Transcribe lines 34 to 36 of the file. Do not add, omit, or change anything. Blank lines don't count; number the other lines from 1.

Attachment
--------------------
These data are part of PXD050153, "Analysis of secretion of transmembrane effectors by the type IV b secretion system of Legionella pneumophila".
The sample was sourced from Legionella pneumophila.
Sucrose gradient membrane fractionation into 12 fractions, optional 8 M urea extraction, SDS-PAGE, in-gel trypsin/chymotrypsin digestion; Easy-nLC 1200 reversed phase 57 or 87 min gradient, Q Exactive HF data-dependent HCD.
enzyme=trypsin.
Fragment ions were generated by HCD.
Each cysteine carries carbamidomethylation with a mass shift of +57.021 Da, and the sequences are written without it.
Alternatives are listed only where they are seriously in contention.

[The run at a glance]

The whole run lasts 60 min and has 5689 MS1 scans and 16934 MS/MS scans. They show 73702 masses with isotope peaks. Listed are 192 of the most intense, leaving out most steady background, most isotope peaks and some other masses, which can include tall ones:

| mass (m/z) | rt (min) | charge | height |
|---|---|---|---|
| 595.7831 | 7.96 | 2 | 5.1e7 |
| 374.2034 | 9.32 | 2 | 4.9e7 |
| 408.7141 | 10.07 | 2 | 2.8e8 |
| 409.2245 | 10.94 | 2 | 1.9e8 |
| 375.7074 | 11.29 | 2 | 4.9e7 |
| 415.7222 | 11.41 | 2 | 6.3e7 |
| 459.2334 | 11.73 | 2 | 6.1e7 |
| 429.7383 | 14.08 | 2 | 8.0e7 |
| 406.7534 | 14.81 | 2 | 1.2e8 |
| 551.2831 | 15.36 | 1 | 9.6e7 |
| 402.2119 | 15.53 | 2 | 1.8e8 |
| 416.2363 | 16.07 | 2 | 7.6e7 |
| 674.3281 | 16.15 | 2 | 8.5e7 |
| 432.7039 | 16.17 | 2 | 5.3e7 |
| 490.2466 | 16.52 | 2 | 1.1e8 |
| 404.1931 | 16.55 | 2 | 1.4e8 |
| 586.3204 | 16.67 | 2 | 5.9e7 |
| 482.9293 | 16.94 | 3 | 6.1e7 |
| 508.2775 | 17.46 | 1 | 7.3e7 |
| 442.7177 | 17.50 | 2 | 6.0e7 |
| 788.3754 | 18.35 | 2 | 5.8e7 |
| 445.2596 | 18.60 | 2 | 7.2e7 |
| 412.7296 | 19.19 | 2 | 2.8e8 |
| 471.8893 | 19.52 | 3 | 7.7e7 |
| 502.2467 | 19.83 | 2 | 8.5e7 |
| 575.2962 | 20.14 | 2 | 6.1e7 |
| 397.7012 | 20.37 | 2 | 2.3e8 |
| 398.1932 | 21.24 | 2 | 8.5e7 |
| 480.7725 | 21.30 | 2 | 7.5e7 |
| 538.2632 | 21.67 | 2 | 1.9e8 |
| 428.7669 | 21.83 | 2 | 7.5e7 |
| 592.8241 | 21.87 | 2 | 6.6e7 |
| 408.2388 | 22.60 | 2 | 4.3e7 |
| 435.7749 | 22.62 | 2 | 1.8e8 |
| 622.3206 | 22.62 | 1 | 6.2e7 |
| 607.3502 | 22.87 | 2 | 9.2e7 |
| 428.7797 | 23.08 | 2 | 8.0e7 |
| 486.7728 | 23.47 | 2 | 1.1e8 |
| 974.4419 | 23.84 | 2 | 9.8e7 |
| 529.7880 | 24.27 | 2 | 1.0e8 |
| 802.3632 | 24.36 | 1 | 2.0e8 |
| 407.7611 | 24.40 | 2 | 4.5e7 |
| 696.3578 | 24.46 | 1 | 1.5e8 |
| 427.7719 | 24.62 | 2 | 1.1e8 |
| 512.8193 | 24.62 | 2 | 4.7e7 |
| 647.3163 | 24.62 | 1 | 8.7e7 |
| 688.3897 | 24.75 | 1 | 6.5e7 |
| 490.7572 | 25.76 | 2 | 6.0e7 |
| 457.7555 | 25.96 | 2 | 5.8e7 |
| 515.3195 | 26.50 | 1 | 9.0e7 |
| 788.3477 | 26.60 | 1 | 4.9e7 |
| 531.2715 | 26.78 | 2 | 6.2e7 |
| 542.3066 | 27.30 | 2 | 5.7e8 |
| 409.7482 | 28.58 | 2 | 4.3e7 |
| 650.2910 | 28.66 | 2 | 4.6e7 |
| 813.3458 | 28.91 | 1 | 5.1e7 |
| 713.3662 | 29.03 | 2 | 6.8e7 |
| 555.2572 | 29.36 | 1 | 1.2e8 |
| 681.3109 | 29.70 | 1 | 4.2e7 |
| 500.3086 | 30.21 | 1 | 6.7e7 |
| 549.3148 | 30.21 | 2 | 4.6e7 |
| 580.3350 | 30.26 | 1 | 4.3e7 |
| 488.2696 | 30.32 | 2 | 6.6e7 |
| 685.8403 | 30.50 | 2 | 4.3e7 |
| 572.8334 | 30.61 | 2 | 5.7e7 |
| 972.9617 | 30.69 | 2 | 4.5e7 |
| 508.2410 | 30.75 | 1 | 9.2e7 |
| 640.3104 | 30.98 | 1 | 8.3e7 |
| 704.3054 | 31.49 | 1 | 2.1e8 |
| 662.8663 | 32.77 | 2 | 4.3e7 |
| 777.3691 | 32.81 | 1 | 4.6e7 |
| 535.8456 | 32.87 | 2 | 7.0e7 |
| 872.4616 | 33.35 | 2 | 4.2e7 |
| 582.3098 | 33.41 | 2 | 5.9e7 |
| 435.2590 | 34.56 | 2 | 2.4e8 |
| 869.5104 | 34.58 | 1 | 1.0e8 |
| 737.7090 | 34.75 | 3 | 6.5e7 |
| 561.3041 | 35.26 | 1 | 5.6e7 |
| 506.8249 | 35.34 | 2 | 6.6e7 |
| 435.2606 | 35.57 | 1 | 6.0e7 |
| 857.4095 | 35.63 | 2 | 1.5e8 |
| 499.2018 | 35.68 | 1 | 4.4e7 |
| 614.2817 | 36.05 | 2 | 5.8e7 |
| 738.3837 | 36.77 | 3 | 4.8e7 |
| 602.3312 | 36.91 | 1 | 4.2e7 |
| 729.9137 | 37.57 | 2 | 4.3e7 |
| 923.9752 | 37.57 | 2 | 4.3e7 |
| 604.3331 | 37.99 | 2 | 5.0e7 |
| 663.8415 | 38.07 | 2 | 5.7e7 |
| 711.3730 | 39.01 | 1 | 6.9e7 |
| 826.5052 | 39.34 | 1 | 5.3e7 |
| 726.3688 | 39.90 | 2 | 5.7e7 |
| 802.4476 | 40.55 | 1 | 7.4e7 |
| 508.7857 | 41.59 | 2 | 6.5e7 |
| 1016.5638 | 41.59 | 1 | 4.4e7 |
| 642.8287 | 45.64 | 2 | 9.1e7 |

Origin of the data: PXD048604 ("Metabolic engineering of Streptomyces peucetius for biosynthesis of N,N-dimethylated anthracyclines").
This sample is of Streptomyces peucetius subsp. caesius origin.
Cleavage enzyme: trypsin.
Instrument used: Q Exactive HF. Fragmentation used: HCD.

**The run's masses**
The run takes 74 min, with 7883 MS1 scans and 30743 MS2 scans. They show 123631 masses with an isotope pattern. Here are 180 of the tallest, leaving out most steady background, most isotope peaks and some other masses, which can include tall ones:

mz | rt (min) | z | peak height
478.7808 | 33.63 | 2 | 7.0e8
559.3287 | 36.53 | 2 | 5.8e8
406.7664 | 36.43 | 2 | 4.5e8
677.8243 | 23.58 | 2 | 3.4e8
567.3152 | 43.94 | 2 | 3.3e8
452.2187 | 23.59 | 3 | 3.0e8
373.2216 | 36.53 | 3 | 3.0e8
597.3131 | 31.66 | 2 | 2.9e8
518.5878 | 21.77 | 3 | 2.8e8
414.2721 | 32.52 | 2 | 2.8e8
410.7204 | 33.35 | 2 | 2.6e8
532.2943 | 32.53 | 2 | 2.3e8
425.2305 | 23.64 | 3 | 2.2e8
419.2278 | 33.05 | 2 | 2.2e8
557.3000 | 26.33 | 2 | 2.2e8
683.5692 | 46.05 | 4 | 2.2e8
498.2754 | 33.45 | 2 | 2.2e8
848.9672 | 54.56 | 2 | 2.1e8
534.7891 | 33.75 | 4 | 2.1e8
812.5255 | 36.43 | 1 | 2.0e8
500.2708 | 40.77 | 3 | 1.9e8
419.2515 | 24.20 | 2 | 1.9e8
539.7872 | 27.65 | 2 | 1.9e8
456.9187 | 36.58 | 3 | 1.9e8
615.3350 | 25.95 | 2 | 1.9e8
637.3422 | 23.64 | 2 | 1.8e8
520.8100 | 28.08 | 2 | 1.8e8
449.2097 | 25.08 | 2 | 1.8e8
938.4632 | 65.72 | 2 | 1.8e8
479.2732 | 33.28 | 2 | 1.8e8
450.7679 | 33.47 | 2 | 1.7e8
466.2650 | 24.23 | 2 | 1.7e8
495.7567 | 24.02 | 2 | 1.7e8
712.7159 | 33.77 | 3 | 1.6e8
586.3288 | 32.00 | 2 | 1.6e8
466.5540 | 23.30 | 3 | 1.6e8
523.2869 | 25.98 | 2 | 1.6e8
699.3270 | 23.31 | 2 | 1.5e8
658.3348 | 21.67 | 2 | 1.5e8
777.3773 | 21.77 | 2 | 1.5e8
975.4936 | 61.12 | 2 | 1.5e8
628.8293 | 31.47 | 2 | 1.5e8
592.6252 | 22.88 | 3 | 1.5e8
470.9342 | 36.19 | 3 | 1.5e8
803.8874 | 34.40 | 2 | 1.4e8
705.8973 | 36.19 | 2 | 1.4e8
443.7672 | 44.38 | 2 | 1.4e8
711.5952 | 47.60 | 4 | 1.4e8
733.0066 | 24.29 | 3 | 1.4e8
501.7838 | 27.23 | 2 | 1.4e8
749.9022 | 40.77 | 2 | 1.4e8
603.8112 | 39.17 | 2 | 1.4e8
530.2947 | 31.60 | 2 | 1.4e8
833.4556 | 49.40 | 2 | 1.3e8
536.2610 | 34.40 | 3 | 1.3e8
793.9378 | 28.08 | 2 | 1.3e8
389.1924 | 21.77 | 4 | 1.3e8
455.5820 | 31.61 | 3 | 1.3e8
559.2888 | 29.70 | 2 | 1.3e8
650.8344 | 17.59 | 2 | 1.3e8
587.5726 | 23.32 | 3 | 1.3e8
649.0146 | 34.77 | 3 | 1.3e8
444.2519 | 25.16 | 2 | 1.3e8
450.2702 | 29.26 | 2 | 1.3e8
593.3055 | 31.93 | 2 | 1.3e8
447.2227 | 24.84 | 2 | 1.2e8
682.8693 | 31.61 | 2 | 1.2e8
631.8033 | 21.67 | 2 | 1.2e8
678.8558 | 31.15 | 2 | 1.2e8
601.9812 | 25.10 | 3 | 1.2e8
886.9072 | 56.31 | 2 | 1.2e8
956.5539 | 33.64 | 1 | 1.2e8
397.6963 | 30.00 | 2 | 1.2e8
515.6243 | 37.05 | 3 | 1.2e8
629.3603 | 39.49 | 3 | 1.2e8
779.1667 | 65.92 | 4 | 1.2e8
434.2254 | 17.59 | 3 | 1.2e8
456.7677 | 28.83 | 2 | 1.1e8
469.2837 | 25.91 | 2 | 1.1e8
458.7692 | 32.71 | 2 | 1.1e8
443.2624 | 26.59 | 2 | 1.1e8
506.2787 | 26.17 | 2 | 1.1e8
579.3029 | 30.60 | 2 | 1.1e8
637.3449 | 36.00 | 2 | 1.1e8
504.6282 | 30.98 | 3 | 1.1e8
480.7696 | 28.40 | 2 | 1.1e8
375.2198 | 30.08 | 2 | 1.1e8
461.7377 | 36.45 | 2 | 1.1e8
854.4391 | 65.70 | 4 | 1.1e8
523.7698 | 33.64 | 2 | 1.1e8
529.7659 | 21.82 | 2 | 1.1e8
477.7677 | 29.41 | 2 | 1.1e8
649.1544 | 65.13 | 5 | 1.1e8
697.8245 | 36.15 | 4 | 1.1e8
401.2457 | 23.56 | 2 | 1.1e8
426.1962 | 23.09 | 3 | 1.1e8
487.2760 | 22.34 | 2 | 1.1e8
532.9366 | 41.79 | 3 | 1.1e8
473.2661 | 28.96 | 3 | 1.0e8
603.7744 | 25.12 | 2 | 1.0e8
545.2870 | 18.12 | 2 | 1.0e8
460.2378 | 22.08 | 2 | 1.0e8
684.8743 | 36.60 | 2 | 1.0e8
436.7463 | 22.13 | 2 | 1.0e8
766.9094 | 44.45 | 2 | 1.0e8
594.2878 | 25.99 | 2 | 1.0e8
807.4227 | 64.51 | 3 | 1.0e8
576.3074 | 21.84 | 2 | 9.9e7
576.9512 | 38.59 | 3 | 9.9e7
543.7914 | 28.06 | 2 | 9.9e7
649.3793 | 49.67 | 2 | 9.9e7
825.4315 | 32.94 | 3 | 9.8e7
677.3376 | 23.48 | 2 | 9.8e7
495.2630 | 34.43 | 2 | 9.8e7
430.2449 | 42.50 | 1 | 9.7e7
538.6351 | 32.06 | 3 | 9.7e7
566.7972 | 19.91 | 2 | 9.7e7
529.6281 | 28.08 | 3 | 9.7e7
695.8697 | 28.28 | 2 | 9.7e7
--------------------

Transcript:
| 412.7296 | 19.19 | 2 | 2.8e8 |
| 471.8893 | 19.52 | 3 | 7.7e7 |
| 502.2467 | 19.83 | 2 | 8.5e7 |